Releasing new images that show the advanced state of readiness across the site, Expo 2020 is fully prepared to host a global celebration of humanity’s resilience, creativity, culture and innovation, a tribute to the strength of society, its ability to innovate, and pursuit of optimism in the face of adversity.

“Our leadership has spared no effort, guided us, and provided all resources to ensure that our World Expo will be a true expression of the UAE’s values, reflecting its ambition to build a better future for us, the region and the world, a future of which coming generations will be proud,” says Her Excellency Reem Al Hashimy, UAE Minister of State for International Cooperation, and Director General of Expo 2020 Dubai Bureau.

“Our World Expo has a mission to inspire hope. In the coming weeks, we will begin to share new details and ideas about space, health and wellness, travel and connectivity and other subjects that sit at the heart of this Expo. We hope that people will join us to achieve our objectives to bring the world together and put humanity and the planet on the right path towards dignity for all.”

Progress on the Expo site has continued at pace, with more than 210 million work hours completed to date. The work in 2020 has focused on landscaping and fit-out of Expo-owned buildings. Also, the construction of the Country Pavilions will be finalised by the end of the year.

The first World Expo in the Middle East, Africa and South Asia (MEASA) region will run from 1 October 2021 until 31 March 2022. It will bring together over 190 countries to explore new ideas, form new connections and collectively tackle some of the greatest global challenges of our time.

Expo 2020 Dubai will bring together millions of people and the most outstanding innovations from around the globe, helping to shape a better world under the theme “Connecting Minds, Creating the Future”.

“The six months will be an opportunity to be part of an unparalleled event and we are extending a warm Emirati welcome to the world,” says Reem Al Hashimy.

Also, Expo 2020 will be an endless journey of discovery. Visitors will have access to the latest innovations and breakthroughs, with participants, including nations, multilateral organisations, businesses and educational institutions, coming together to highlight real-life solutions to the world’s most pressing challenges.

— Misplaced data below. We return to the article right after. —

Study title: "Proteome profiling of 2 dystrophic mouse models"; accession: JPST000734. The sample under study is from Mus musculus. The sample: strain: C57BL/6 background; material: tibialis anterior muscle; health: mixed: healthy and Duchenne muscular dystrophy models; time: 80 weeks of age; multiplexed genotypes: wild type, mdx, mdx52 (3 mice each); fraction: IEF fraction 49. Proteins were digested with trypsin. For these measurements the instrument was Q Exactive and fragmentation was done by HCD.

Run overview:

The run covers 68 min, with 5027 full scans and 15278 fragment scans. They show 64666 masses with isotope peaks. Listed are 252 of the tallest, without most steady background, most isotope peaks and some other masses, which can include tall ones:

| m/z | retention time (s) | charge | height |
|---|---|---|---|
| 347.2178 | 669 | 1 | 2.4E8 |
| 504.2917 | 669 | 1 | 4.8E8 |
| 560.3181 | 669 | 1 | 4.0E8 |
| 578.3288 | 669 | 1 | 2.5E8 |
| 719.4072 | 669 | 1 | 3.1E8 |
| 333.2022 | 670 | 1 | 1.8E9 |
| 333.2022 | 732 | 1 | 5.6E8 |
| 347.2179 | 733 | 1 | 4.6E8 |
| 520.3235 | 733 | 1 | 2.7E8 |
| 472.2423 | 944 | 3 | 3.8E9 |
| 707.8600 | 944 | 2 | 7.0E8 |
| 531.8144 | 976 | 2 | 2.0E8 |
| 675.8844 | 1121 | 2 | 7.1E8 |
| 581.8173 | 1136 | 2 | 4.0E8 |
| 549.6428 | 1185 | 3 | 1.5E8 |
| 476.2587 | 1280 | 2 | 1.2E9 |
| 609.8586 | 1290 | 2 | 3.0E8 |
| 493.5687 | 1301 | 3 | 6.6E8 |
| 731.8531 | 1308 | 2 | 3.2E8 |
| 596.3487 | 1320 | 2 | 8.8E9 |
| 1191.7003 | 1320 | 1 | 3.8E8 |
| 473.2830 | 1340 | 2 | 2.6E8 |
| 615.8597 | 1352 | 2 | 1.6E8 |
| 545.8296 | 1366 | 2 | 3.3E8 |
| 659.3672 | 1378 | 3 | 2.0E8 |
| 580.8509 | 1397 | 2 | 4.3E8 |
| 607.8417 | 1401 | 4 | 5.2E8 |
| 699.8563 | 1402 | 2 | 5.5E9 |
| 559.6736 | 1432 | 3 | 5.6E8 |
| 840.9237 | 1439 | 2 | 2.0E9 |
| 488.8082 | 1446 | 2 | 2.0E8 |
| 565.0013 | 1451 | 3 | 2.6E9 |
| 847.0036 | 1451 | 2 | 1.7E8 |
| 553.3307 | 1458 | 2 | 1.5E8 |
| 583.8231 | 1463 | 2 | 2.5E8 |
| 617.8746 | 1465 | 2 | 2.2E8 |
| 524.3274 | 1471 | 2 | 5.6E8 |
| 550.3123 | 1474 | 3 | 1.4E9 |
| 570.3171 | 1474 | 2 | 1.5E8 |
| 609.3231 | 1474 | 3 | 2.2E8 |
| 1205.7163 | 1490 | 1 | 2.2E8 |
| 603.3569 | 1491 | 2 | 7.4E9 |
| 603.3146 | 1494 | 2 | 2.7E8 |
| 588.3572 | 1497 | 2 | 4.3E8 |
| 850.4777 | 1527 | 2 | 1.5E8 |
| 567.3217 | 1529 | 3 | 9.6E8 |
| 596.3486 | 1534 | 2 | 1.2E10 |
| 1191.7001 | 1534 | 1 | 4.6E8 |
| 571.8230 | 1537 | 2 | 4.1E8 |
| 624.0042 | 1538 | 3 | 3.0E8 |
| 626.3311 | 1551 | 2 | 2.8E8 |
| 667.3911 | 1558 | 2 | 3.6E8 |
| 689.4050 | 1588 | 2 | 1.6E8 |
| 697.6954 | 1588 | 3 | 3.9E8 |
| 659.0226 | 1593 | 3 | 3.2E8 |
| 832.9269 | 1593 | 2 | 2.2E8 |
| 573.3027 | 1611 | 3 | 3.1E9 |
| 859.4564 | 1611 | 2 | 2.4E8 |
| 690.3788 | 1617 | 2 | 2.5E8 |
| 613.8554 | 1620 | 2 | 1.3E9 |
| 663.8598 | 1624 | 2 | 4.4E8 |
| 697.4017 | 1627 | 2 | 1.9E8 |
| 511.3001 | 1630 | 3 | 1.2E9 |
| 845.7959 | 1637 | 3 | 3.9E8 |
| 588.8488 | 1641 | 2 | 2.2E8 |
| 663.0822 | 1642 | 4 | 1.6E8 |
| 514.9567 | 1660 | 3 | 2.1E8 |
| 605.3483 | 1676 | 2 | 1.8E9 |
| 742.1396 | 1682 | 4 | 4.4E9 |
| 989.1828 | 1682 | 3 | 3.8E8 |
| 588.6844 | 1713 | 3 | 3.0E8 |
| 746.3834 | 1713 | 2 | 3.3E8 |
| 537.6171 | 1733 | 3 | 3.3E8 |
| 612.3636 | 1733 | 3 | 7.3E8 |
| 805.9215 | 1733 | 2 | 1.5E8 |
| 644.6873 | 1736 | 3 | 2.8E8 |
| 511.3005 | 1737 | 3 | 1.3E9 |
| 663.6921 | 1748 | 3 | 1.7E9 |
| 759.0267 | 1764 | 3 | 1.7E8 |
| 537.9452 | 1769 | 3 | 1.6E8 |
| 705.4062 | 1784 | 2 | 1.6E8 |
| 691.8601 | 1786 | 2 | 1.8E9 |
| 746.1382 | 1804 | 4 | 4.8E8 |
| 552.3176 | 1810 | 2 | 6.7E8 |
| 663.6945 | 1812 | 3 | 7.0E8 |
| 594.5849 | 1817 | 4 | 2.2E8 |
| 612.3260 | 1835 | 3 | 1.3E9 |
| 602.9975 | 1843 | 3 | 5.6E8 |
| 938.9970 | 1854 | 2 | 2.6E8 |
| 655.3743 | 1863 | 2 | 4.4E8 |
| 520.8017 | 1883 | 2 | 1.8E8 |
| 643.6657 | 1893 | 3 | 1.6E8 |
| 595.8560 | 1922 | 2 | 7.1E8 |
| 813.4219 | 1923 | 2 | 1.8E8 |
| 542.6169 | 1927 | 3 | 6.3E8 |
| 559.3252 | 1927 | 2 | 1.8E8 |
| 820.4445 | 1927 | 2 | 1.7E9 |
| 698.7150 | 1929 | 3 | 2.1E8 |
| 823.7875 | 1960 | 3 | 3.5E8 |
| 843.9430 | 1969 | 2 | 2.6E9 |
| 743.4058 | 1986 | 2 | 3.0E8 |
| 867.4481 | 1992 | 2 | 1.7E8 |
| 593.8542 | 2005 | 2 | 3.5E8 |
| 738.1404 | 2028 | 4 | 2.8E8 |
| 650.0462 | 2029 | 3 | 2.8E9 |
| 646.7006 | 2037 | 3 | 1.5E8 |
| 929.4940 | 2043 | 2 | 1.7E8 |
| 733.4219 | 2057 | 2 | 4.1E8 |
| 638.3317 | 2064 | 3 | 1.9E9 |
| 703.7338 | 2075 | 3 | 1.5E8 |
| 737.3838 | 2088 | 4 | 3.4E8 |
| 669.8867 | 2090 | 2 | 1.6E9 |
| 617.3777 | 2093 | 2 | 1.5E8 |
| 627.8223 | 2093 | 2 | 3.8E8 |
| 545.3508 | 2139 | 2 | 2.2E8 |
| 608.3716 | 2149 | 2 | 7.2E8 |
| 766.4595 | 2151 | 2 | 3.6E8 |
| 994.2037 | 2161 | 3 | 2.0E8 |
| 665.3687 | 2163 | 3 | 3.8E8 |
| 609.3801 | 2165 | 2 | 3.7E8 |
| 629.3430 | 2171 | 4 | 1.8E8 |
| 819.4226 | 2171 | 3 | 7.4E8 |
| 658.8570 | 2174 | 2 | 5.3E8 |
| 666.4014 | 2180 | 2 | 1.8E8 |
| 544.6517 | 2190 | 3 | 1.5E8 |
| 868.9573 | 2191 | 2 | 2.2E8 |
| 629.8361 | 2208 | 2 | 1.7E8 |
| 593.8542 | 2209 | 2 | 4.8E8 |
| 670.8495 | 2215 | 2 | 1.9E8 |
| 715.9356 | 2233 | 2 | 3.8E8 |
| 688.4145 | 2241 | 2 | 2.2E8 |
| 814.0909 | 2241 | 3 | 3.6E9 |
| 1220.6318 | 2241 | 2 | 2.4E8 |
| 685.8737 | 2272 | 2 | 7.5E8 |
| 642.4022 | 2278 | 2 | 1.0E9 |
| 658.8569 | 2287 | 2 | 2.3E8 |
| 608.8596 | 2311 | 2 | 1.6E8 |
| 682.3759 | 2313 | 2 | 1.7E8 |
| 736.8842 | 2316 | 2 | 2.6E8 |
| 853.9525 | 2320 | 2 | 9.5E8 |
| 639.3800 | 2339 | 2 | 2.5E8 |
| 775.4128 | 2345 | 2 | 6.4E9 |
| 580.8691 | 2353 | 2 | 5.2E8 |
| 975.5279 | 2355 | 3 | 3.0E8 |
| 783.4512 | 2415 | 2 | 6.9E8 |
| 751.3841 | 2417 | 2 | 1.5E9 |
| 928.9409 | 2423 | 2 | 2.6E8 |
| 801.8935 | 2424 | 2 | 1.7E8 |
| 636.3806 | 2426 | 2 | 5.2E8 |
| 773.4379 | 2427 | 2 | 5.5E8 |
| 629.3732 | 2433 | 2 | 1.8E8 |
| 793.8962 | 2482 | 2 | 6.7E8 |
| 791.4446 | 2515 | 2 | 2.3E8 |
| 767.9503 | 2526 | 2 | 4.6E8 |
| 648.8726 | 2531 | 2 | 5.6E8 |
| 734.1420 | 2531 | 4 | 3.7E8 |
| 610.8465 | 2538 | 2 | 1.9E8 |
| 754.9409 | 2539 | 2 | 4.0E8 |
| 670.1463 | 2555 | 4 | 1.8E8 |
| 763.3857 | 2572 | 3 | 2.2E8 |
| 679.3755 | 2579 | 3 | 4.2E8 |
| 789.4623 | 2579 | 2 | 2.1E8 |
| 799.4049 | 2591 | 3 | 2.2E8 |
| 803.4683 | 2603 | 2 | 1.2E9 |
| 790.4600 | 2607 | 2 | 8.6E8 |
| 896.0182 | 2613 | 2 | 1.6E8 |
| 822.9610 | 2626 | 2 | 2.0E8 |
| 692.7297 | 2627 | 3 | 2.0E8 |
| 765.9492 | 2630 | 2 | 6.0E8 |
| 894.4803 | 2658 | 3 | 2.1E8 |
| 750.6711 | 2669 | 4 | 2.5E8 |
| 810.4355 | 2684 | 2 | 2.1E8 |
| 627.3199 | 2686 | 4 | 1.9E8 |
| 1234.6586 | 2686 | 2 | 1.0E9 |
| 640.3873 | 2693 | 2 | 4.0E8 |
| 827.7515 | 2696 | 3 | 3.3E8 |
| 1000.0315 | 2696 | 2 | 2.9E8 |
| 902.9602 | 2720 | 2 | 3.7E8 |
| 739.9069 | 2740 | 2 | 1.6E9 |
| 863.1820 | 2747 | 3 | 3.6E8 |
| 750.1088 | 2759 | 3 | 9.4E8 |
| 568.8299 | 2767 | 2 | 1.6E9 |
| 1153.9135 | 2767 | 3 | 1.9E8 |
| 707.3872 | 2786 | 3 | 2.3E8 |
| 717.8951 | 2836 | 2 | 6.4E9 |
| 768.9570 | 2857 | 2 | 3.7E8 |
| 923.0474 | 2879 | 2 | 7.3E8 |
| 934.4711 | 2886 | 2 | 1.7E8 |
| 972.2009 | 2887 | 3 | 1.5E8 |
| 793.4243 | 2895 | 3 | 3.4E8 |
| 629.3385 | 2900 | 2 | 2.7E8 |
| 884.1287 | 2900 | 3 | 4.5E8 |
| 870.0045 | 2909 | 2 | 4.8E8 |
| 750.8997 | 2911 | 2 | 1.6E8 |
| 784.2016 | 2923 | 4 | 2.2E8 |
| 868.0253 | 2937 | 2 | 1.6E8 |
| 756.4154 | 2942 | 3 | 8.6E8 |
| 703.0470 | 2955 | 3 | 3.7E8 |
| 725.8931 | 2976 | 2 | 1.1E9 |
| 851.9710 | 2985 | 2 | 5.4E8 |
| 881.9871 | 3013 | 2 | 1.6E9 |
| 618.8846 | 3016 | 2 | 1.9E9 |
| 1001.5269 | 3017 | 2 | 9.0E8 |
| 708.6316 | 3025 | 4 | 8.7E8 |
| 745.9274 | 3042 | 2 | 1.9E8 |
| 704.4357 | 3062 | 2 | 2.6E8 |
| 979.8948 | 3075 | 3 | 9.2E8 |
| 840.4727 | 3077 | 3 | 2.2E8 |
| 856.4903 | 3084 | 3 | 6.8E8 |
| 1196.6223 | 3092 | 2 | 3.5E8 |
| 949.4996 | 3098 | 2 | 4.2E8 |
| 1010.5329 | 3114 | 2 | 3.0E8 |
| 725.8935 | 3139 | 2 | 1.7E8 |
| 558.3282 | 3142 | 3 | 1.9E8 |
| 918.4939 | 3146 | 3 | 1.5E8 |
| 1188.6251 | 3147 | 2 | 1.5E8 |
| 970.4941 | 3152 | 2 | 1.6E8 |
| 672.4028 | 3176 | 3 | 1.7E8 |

“Expo 2020’s subthemes of opportunity, mobility and sustainability will inspire visitors to make a conscious effort to think and live differently and give them renewed optimism that, through collaboration, it is possible to make a lasting change to the world,” says Reem Al Hashimy.

The location for Dubai Expo 2020 will be near Al Maktoum International Airport in Dubai South.

About World Expos. In 1851 the Crystal Palace was the centrepiece of London’s Great Exhibition, the first World Expo. It celebrated the human-made industrial wonders of a rapidly changing world. Architecture, contents and a theme, ’Industry of All Nations’, were combined to create a big idea of nations meeting nations in shared technological and commercial progress.

In more recent years, participants in World Expos, including governments, international organisations and companies, have gathered to find solutions to universal challenges and to promote their achievements, products, ideas, innovations. And also, their national brand, and their nations as destinations for tourism, trade and investment.

World Expos are held under the auspices of the Bureau International des Expositions (BIE), the intergovernmental organisation responsible for overseeing and regulating international exhibitions (’Expos’) and for fostering their core values of education, innovation and cooperation. Today, four types of Expos are organised under the BIE’s auspices: World Expos, Specialised Expos, Horticultural Expos and the Triennale di Milano.

Photo: Dubai Business Events